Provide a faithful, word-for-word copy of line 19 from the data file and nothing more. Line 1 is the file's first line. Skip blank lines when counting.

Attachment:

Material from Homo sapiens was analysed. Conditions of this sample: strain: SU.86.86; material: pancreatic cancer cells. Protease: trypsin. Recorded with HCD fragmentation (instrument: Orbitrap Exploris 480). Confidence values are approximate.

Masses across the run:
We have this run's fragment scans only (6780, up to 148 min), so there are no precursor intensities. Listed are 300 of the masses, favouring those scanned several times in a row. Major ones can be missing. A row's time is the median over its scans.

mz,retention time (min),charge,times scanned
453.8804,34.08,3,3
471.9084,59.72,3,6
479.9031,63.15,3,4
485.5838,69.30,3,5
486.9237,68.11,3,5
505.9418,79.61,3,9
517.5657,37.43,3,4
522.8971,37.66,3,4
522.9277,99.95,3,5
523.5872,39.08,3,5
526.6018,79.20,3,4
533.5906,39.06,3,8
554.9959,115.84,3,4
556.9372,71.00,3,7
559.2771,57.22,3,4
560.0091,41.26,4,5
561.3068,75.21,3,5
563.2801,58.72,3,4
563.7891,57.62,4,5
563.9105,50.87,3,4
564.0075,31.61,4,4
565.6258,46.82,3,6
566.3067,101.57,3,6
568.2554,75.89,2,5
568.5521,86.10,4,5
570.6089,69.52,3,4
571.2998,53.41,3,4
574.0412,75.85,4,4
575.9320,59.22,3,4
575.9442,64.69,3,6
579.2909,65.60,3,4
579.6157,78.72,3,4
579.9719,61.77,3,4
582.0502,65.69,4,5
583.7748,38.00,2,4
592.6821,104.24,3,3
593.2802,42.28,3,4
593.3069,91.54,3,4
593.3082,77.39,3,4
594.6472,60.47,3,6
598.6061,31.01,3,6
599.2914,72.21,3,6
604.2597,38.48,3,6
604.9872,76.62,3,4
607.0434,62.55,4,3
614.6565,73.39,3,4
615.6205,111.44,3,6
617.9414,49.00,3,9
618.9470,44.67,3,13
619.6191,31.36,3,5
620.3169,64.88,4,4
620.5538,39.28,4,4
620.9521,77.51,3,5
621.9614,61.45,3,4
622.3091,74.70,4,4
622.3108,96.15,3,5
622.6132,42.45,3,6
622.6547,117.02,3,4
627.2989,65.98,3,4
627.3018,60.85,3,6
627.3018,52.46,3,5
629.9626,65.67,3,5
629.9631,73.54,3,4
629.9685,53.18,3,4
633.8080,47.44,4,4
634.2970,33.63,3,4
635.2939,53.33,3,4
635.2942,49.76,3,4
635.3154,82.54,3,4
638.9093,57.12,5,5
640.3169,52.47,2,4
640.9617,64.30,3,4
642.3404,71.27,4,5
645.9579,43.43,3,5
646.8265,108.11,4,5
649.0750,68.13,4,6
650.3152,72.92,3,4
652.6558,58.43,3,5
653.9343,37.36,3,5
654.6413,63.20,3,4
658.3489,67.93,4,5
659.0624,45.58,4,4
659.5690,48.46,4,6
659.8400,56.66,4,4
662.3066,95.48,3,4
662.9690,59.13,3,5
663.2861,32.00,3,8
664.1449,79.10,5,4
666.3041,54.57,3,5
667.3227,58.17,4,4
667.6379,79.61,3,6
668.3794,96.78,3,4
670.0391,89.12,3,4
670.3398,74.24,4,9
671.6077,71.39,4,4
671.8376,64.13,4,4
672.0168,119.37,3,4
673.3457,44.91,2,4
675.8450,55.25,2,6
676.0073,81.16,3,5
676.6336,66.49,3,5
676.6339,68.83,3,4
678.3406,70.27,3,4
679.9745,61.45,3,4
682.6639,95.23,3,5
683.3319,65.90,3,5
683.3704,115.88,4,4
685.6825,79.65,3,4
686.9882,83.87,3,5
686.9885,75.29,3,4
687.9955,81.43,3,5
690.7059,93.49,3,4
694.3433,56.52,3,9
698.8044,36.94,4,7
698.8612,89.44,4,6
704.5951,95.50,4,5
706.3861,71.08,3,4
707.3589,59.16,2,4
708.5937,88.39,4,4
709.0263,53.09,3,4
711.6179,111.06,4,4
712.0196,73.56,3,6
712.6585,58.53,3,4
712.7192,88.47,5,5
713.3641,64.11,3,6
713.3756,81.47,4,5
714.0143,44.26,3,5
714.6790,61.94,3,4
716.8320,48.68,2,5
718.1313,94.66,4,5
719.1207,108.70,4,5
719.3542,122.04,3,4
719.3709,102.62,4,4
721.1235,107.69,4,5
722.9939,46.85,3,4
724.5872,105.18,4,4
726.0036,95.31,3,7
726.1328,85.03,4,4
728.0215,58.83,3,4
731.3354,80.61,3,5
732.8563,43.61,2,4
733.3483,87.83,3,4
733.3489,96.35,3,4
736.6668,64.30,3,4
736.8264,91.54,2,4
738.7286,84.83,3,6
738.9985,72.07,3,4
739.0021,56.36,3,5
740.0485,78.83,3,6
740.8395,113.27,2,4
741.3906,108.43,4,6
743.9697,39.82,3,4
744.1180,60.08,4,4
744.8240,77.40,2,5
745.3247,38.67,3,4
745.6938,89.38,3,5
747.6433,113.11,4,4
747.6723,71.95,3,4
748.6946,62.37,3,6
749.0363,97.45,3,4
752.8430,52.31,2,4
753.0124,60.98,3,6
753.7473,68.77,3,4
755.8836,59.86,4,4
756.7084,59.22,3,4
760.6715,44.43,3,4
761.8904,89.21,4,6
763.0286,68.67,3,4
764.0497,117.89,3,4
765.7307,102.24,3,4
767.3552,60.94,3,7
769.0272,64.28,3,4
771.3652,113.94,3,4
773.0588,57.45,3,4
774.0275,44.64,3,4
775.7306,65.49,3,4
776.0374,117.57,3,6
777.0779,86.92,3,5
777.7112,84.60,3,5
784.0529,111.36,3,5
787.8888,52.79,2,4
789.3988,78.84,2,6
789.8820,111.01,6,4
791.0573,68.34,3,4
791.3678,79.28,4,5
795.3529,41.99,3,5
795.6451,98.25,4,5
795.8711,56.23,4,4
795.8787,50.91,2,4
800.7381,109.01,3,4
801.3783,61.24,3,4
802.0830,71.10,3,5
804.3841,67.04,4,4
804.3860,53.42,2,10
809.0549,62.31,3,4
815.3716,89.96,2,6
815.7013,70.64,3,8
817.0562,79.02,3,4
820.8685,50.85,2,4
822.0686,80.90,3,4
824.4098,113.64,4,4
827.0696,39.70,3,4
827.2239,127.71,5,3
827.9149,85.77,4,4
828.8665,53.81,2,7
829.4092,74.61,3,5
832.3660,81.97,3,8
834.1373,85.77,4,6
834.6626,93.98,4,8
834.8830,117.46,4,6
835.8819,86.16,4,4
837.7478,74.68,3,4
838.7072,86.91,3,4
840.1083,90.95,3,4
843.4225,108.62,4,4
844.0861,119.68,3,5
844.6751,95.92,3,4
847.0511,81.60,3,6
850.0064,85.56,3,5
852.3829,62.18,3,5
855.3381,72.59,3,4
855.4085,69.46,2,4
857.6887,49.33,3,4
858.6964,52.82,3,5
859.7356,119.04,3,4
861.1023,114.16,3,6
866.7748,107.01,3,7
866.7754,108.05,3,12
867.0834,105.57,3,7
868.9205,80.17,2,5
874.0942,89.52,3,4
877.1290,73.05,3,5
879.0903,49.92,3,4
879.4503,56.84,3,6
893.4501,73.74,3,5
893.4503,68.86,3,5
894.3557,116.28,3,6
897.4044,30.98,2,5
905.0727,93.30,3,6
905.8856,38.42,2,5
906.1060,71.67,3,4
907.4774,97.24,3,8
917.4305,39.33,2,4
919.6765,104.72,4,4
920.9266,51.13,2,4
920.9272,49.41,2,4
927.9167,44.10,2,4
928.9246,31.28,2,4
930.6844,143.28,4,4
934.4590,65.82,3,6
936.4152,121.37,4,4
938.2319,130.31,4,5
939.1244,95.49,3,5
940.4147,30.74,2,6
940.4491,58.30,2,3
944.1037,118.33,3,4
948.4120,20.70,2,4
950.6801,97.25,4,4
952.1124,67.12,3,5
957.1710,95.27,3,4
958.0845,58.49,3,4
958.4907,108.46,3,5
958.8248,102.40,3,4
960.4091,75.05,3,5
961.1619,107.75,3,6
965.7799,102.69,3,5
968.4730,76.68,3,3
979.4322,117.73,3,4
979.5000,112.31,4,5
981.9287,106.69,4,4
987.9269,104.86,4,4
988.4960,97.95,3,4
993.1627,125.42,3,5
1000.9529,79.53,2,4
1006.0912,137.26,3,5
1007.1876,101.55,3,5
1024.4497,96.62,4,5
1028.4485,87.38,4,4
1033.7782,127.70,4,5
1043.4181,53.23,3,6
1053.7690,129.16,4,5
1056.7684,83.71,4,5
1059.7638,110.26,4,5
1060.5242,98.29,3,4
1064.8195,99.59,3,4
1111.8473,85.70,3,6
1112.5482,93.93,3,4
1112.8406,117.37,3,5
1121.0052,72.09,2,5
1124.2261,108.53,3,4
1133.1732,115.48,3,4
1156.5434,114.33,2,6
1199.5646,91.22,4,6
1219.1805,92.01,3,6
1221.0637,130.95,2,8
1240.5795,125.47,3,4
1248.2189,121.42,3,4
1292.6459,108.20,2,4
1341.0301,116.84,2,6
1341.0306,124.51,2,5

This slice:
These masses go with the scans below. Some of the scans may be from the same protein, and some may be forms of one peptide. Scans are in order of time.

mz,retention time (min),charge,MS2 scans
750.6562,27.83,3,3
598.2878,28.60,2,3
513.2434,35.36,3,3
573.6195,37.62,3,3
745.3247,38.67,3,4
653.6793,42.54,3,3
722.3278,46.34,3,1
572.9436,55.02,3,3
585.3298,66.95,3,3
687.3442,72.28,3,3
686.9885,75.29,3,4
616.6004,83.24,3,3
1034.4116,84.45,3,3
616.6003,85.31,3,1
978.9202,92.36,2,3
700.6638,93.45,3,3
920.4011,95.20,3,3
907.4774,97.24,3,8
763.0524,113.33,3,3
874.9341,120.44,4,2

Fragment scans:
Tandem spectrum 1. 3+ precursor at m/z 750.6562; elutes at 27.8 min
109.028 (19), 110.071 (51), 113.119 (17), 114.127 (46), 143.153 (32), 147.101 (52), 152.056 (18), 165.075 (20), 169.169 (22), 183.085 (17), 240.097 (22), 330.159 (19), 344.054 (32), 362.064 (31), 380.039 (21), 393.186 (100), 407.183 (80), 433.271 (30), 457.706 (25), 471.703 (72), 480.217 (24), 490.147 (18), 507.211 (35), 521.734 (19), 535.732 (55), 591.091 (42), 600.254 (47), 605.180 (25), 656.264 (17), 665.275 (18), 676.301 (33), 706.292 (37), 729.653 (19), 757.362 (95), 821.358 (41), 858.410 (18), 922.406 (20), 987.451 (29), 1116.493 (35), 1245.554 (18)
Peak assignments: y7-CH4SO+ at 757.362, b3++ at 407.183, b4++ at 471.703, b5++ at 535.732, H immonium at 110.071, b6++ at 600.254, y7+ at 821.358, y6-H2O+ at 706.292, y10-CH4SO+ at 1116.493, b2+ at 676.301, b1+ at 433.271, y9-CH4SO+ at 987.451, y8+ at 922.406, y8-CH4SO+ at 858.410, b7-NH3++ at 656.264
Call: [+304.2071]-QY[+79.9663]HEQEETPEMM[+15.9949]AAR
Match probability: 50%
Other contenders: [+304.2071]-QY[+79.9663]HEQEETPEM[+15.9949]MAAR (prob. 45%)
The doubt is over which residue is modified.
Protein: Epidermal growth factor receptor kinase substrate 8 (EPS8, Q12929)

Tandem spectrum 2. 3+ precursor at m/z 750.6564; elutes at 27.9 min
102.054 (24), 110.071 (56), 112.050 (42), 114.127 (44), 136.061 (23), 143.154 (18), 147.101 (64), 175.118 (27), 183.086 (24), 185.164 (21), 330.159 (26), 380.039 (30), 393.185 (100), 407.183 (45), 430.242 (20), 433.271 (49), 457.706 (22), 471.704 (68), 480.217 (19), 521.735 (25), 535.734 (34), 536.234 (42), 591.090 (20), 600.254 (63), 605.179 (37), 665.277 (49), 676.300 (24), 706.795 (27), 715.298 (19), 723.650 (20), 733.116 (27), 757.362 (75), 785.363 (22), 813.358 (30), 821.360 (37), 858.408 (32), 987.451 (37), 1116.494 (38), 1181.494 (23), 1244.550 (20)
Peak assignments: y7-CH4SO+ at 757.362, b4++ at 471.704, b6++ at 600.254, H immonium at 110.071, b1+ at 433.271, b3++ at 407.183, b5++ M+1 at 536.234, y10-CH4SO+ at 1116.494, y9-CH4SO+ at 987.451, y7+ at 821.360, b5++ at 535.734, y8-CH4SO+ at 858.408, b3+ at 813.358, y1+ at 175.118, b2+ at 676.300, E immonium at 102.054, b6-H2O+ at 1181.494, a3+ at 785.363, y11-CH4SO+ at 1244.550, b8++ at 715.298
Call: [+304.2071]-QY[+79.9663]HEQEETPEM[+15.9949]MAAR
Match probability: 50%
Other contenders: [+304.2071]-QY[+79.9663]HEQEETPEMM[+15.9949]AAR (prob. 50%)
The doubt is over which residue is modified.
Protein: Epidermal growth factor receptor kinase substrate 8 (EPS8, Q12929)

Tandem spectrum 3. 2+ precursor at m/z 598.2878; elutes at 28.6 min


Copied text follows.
559.2771,57.22,3,4